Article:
Monday in the 22nd Week of Ordinary Time (I)
Memorial of St. Gregory the Great, Pope and Doctor of the Church
The Poverty that Accepts Good News
Readings: 1 Thessalonians 4:13-18; Psalms 96:1 and 3, 4-5, 11-12, 13; Luke 4:16-30
Do you want the good news first or the bad news? We’ve probably heard this question being asked either of us or of others. Whichever way it’s answered the obvious implication is that it’s easier to receive the good news than the bad. The only question is whether you wish to do the easy thing first or the difficult. But is it really that easy to accept good news? Not if today’s readings are anything to go by.
We notice that words of consolation are spoken in both readings. To the Thessalonians, Paul shares an insight into the glorious fate that awaits all those who have died in Jesus. So that instead of despairing, those left behind should comfort one another with the thought that they will all finally be reunited and will stay with the lord forever. Likewise, to the Nazarenes in the gospel, Jesus proclaims a moving passage from the prophet Isaiah (61:1ff.), one that offers good news to the poor, news of how God will free all from the bondage of sin and death, news of the Lord’s year of favour, when God will forgive all and accept all into God’s kingdom. And this proclamation comes to its climax when, after the reading, Jesus says: this text is being fulfilled today…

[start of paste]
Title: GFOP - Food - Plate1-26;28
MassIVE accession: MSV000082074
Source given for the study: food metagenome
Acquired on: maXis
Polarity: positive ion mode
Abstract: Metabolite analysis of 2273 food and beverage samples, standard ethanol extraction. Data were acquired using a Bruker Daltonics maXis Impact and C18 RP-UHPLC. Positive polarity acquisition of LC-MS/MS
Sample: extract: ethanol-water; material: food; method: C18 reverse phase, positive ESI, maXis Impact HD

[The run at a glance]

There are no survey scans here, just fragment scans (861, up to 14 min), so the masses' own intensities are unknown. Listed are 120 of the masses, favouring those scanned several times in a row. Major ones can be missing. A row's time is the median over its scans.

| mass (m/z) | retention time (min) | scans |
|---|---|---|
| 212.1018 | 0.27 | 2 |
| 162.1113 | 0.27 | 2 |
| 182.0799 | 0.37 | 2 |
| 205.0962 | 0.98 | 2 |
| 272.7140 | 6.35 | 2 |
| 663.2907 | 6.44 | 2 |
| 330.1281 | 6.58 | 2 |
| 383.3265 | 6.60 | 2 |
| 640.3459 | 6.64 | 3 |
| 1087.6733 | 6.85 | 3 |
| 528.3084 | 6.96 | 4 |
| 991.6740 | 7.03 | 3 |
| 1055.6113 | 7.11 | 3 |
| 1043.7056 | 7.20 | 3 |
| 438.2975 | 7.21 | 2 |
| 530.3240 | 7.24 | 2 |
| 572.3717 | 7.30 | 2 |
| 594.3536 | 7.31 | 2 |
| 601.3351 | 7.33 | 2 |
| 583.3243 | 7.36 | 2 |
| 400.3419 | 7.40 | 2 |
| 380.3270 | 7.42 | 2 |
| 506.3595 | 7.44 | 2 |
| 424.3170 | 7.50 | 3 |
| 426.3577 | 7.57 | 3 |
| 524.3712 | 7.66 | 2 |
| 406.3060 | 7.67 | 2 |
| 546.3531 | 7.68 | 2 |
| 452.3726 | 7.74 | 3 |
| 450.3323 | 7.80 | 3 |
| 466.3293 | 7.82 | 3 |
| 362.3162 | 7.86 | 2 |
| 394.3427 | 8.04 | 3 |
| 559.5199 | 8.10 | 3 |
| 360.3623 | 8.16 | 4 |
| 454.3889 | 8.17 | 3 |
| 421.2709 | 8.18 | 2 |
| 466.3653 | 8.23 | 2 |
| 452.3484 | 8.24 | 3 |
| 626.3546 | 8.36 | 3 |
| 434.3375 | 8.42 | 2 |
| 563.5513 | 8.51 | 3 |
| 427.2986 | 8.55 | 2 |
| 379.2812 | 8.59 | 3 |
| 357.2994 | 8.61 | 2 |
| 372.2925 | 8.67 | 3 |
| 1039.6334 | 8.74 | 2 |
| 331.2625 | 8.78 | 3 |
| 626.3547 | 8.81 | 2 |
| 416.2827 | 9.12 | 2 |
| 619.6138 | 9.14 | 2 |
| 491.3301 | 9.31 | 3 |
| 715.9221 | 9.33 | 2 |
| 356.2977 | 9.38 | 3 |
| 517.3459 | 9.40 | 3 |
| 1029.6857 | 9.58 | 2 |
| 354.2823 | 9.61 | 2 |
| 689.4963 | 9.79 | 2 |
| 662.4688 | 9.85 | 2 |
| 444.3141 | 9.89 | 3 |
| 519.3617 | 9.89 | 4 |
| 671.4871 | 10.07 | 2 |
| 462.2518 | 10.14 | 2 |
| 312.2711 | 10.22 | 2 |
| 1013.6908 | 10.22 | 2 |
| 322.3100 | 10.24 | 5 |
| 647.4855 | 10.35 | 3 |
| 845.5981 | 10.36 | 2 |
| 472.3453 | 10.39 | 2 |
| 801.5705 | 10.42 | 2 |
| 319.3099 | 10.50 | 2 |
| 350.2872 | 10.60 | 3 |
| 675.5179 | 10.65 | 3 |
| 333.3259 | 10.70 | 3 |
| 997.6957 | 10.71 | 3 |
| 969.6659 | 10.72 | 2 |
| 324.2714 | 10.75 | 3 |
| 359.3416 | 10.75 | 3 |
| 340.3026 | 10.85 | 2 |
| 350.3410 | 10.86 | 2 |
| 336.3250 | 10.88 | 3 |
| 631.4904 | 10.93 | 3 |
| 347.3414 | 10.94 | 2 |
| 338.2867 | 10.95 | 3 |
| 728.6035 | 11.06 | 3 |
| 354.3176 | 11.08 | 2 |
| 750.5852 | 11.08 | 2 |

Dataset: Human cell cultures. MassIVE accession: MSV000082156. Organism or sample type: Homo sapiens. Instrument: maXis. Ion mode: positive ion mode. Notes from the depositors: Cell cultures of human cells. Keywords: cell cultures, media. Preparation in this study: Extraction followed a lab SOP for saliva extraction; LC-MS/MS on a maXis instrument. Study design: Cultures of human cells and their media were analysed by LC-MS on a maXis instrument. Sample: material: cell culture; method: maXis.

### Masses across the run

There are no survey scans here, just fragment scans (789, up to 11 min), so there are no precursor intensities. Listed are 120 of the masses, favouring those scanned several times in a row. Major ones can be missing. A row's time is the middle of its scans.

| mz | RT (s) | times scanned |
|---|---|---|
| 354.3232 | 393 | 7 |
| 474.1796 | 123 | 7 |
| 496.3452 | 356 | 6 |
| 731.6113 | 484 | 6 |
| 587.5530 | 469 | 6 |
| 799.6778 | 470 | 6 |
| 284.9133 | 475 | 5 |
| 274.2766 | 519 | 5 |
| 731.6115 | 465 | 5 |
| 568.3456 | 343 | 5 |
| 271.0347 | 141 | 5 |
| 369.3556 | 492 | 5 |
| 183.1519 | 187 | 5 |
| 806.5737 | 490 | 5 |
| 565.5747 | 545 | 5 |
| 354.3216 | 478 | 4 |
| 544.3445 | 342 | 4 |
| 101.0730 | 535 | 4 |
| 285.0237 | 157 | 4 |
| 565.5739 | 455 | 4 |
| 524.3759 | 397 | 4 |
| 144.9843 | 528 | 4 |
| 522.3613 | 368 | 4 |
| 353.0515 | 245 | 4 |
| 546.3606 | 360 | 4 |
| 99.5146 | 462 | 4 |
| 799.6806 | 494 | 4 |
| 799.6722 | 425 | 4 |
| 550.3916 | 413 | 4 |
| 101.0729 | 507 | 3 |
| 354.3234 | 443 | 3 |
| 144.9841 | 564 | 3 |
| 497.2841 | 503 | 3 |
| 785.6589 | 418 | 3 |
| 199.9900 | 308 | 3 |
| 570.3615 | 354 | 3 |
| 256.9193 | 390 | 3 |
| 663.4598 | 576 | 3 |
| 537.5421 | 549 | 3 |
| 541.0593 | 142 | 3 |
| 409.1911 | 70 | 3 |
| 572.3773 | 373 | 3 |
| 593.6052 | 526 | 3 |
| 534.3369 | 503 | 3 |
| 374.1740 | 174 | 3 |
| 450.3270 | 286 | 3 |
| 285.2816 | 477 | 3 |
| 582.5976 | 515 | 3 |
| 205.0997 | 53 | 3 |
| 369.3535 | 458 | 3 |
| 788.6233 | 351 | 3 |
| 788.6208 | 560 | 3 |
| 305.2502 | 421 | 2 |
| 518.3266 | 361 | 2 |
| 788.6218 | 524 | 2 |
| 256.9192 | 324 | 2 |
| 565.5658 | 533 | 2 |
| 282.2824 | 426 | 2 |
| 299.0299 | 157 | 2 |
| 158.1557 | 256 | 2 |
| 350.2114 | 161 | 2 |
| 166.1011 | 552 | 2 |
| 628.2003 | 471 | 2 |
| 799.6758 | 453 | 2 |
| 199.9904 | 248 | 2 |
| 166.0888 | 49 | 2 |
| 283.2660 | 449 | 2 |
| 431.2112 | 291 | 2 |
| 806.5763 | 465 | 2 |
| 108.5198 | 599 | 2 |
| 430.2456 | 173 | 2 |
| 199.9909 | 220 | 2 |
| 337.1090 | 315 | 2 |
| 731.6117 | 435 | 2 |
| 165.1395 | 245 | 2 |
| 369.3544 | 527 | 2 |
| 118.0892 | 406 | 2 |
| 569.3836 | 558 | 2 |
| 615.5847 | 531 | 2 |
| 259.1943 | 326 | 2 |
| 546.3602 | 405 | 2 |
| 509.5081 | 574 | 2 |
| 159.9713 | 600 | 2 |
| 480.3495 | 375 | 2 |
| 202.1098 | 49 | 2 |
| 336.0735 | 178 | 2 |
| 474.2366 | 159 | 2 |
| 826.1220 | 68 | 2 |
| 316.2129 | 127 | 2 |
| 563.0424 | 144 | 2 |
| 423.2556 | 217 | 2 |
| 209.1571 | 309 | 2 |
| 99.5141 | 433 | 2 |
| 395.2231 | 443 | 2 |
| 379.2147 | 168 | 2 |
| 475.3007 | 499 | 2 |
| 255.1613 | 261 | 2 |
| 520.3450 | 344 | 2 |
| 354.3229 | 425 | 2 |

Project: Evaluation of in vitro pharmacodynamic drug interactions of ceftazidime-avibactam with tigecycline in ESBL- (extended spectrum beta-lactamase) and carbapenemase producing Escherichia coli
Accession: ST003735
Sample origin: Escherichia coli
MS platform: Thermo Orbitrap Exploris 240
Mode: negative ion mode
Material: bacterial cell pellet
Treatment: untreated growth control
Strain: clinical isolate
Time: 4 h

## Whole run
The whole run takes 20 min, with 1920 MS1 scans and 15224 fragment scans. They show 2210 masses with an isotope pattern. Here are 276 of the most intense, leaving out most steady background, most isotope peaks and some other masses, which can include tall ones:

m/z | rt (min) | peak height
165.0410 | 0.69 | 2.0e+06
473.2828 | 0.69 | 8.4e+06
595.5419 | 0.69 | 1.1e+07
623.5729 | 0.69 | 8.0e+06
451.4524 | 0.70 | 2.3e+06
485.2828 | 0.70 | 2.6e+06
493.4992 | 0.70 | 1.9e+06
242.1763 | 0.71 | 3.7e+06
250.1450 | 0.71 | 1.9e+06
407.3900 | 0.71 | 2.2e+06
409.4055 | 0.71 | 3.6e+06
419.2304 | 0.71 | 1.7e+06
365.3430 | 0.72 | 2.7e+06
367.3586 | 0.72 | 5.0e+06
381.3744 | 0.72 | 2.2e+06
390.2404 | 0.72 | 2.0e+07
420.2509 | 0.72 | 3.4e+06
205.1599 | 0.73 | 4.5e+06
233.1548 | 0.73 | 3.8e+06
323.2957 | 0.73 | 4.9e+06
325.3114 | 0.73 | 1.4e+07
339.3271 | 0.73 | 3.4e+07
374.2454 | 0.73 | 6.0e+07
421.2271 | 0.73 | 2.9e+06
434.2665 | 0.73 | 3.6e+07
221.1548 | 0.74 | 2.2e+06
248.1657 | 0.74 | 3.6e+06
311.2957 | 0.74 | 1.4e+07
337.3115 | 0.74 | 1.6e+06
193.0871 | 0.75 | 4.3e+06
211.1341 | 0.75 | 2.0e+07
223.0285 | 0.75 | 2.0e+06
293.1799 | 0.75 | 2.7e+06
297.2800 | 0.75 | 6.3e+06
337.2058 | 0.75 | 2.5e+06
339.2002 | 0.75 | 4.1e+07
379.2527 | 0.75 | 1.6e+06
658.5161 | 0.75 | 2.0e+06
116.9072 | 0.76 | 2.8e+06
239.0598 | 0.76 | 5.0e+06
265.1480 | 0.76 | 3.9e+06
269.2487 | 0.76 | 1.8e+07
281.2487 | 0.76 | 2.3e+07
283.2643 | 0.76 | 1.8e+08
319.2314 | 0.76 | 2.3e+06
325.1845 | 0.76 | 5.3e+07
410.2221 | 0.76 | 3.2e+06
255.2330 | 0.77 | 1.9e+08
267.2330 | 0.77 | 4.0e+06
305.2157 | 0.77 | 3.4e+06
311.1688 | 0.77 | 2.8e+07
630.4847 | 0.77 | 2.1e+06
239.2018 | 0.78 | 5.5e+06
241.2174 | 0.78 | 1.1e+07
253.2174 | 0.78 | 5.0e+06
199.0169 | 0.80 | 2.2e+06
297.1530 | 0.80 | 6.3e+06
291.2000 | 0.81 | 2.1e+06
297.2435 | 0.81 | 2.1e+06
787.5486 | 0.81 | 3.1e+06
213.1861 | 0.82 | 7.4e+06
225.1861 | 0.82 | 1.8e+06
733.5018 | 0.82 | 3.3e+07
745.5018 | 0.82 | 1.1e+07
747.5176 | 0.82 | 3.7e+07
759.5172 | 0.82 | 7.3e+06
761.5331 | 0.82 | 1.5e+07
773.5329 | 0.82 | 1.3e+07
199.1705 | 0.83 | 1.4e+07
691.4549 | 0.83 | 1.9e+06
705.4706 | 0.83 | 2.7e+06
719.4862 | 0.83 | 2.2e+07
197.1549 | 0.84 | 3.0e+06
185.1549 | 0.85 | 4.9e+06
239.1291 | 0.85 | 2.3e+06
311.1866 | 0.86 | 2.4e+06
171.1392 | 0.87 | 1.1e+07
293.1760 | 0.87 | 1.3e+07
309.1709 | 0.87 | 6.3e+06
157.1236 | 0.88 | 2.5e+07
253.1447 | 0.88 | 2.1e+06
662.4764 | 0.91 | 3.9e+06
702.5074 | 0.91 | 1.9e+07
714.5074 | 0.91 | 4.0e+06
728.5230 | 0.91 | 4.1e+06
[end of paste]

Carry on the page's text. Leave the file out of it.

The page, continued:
We don’t know for sure how Paul’s message was received. But the gospel makes it clear that Jesus’ words infuriated his listeners so much that they actually tried to kill him. Why was it so difficult for the Nazarenes to receive Jesus’ message, to accept the good news of God’s acceptance of them? Obviously, Jesus’ familiarity seems to have presented a problem. Could such an ordinary person, whose background they all knew, really be God’s messenger? Even so, it does seem that the Nazarenes would probably still have accepted Jesus if he had chosen to play by their rules, if he had spoken only about things that they wished to hear. But Jesus did otherwise. He chose instead to scandalize his listeners by speaking of a God who accepts all, Jew and Gentile alike. No special treatment for the people of Israel, let alone for the fellow townsfolk of Jesus. Aren’t these the things that made the good news so difficult to accept? Not only was the messenger too ordinary, but the scope of the message itself was also too shockingly wide to be true.
Is it any easier for us to accept the good news of Christ? Not just the good news of what God has done for us in the past or will do in the future, but also especially what God is doing today? Don’t God’s chosen messengers often seem too ordinary to be authentic? And isn’t the message of God’s merciful and compassionate acceptance of all people often too radical to accept? Could God really welcome that problematic relative, or that unreasonable boss? To receive such good news is hard. For it necessitates that we learn to accept not only the sinfulness of others, but also our own. It requires that we be ready to revise our opinions, surrender our prejudices. It means that we have to learn, in some sense, to be poor. For it is to such as these that the good news is addressed.
Which do you prefer, the good news or the bad?